Freezing for the Cold

All the blankets out for the season. 

All the blankets out for the season. 

It's finally fall.

Let's quickly run down the list of everything associated with the season that I'm supposed to mention as a lifestyle/food blogger before we move along, shall we?

  • apples
  • pumpkins
  • squash
  • describing the "chill in the air"
  • baked apples
  • pumpkins baked with apples
  • scarves 
  • squash
  • falling leaves
  • so much squash
  • vintage scarves and artisanal coffee, next to apples and pumpkins
  • colorful leaves falling on apples and pumpkins while wearing a hand-knit scarf
  • pumpkin spice in everything on everything next to everything

Ok now that's out of the way... Listen, I enjoy the aforementioned as much as the next girl writing from her kitchen in Brooklyn.  But sometimes it feels that fall is overplayed with all the focus on pumpkin spice and putting it all through an Instagram filter. There's a focus on the trendy like knitting and canning without any explanation of why these things should be done to prepare for the cooler months. It's certainly not because knitting a scarf is going to be a cathartic experience or the "new moon" phenomenon I keep seeing mentioned on IG will inspire us all to snap out of bad habits.  (I've resigned to the fact that absolutely nothing is going to make me start doing laundry every week instead of just waiting for my clean underwear to run out.) Autumn, for me, is about hitting the refresh button on routines. My apartment is small, my summer recipes are tired and my pantry needs a clean-out. I take the first few weeks of the season to make new meal plans and address what I need/want/have to prepare myself for the colder months.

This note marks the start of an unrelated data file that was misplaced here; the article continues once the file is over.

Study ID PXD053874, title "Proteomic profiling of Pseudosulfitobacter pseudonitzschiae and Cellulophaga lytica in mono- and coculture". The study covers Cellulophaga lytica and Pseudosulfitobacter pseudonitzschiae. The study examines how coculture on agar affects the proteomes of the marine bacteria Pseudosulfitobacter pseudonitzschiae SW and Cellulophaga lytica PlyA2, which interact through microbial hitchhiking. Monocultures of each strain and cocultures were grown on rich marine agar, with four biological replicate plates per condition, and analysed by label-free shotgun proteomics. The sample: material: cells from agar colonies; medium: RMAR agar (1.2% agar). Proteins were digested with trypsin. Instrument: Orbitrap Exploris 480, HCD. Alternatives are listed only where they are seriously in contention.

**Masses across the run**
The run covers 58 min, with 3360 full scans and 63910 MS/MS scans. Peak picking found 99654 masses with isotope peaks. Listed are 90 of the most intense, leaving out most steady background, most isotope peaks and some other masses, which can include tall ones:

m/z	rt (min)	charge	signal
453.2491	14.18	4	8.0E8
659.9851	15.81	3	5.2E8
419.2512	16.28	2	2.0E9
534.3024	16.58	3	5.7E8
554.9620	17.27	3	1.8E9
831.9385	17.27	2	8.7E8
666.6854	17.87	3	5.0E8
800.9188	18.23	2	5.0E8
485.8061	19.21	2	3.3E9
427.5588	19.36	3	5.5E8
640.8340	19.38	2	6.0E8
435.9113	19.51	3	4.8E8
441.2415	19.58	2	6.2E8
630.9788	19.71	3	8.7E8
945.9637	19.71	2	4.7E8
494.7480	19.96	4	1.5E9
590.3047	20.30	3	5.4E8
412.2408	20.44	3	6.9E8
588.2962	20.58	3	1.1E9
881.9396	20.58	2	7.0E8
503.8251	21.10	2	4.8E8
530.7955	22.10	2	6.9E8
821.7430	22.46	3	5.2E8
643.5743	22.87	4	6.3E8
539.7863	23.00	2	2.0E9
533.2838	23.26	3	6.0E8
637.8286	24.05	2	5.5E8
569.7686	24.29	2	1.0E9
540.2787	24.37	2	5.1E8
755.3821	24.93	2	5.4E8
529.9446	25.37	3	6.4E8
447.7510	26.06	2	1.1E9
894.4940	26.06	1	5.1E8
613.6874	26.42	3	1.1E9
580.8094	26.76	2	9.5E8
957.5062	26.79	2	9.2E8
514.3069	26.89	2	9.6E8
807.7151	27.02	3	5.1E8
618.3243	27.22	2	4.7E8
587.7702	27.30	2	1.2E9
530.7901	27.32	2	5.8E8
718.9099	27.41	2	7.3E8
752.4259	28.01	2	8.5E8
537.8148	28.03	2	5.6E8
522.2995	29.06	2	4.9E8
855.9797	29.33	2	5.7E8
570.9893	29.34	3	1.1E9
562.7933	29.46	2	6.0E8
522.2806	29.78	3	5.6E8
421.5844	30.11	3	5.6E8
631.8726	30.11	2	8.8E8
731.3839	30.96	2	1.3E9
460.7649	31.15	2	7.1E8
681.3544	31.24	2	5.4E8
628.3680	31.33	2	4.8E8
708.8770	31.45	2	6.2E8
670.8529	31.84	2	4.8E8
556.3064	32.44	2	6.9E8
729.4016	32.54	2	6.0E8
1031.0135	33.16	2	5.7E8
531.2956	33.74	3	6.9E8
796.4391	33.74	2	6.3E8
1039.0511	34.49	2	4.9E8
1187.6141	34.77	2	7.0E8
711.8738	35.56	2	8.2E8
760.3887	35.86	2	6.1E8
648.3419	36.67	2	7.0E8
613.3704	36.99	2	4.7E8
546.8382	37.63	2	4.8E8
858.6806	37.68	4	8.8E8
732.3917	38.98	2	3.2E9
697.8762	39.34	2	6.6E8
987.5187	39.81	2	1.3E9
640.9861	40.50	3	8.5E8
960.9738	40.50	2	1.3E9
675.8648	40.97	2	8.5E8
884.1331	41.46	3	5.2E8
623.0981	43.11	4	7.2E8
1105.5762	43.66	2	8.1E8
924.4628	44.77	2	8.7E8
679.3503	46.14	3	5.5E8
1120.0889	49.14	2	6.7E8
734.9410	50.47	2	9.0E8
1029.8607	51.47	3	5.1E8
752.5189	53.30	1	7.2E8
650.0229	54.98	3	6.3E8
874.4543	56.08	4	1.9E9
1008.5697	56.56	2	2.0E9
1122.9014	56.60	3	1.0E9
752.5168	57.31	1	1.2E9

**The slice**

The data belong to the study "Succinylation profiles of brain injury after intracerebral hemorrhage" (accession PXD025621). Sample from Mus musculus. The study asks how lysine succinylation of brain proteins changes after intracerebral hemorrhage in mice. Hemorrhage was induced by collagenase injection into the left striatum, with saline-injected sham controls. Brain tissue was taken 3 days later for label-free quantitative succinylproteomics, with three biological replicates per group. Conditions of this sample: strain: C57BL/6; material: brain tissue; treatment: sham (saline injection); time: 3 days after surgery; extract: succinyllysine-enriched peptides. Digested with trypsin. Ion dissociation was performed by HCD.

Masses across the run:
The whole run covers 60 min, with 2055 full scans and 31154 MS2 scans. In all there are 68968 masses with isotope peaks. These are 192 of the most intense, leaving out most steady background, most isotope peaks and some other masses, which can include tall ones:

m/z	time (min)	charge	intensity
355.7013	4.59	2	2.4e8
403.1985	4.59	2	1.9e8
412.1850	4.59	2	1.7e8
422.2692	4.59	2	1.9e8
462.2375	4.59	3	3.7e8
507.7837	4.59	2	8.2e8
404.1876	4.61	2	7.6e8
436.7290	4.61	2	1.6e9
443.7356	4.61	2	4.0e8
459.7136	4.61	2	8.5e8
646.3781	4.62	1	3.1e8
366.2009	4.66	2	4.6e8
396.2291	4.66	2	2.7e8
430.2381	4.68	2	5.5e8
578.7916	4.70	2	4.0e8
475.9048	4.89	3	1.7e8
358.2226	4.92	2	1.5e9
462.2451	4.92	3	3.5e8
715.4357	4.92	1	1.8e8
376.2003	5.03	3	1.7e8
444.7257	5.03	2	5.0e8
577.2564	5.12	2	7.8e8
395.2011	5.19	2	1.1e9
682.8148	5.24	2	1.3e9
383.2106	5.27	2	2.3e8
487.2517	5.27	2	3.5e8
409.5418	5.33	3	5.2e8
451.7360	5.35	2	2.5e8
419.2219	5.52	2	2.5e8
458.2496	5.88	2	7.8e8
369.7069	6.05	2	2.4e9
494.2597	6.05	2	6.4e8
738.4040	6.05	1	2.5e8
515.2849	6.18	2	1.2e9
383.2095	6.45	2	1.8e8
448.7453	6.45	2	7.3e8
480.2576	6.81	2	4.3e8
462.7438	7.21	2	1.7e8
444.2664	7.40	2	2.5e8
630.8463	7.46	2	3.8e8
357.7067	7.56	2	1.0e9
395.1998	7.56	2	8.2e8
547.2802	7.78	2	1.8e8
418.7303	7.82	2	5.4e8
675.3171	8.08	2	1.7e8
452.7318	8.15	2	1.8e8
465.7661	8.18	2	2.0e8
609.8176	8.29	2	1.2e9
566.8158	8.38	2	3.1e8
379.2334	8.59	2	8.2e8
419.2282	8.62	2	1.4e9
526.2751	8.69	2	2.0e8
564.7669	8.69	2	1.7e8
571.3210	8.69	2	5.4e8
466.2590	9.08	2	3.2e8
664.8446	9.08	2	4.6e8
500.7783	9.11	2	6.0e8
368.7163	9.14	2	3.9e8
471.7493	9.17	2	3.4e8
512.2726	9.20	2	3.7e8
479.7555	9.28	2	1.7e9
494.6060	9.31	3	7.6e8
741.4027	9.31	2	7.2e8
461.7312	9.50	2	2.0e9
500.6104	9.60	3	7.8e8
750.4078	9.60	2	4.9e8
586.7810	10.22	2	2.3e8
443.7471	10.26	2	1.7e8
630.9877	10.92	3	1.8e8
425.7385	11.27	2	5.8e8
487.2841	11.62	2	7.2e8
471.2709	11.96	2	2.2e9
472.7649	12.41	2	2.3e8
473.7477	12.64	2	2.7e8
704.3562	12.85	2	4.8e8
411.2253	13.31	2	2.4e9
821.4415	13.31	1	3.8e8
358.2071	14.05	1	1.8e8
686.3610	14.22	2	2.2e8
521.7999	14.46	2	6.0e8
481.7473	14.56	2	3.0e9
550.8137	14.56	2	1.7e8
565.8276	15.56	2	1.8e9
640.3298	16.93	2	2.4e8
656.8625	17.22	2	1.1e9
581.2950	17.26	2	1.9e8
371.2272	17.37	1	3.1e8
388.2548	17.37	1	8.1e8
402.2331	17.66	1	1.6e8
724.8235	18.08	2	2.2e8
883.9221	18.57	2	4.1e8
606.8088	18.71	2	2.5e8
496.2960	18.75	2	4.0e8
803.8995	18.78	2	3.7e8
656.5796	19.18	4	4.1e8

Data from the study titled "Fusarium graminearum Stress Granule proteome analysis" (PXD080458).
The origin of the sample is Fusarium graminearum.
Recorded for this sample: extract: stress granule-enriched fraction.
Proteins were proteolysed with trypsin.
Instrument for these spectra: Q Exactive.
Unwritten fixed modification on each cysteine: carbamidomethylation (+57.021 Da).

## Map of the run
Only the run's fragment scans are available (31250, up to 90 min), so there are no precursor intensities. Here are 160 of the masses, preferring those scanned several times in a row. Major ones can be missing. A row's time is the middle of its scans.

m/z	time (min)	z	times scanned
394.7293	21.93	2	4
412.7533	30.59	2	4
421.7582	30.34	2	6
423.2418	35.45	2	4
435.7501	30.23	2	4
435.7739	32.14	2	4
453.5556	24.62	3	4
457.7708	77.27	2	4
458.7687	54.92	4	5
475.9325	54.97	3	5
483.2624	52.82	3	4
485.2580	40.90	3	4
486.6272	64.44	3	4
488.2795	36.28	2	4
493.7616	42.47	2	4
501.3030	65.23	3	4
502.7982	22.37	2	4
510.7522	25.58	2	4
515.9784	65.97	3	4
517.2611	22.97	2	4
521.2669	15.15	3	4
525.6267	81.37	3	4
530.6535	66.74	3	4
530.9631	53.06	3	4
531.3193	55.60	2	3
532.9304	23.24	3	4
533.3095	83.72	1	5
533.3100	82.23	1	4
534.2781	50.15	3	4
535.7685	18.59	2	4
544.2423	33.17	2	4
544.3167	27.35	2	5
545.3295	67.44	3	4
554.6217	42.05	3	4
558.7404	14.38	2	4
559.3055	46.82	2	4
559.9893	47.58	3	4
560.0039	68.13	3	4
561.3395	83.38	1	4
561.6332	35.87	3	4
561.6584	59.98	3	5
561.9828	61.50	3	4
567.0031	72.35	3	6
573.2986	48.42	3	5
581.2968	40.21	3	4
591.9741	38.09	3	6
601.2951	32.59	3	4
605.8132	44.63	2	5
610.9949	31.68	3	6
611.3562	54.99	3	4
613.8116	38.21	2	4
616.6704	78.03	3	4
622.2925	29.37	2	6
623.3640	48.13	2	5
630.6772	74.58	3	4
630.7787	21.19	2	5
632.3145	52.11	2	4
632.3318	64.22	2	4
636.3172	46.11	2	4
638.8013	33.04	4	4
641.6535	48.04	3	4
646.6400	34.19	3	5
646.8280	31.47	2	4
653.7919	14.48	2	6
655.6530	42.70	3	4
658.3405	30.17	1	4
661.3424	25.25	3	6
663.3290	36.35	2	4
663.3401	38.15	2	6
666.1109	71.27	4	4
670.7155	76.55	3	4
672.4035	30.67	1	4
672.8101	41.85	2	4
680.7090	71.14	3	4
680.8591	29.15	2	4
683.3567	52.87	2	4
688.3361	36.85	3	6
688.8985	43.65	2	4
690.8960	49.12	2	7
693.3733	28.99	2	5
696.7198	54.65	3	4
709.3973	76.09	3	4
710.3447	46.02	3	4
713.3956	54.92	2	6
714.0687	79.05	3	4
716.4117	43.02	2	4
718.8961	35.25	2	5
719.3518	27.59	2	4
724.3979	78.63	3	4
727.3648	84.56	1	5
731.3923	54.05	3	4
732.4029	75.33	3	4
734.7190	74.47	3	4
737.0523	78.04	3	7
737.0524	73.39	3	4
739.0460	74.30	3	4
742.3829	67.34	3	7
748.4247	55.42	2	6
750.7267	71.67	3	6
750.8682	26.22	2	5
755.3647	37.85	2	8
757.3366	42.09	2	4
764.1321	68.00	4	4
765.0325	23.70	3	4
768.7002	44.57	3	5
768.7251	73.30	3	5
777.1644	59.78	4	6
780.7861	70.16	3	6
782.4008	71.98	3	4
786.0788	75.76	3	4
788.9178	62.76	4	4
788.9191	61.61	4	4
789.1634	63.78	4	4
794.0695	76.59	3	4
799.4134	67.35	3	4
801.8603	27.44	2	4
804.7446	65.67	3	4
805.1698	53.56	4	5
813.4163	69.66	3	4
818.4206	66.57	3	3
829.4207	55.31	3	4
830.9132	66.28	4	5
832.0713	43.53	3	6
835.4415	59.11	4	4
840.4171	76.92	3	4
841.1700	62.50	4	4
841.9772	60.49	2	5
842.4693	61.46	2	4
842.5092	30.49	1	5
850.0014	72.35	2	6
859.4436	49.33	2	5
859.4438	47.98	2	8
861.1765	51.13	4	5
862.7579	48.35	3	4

I've talked about eating seasonally in previous posts and why I think that it makes more sense for someone living on a budget. Seasonal food is cheaper and more nutrient heavy- it's easier to plan a meal around what's immediately available at the market. When the seasons change I always check what is currently growing in my area on the sites below:

  1. Field to Plate 
  2. Sustainable Table 
  3. Epicurious

Next, I make sure that my pantry is stocked with all the herbs + spices which best compliment the produce growing in my area. In the fall I always make sure to have the following ingredients on hand: 

  • canned pumpkin (duh)
  • canned corn, sweet and regular
  • apple sauce (homemade if you want but there's NO shame in store-bought)
  • frozen pie/pizza crust (again, make your own when when you have time but for meal planning pre-made works wonderfully) 
  • stocks: chicken, veggie, beef
  • nutmeg
  • curry powder
  • cumin
  • thyme
  • paprika
  • rosemary
  • turmeric 
  • ginger
  • cinnamon 
  • clove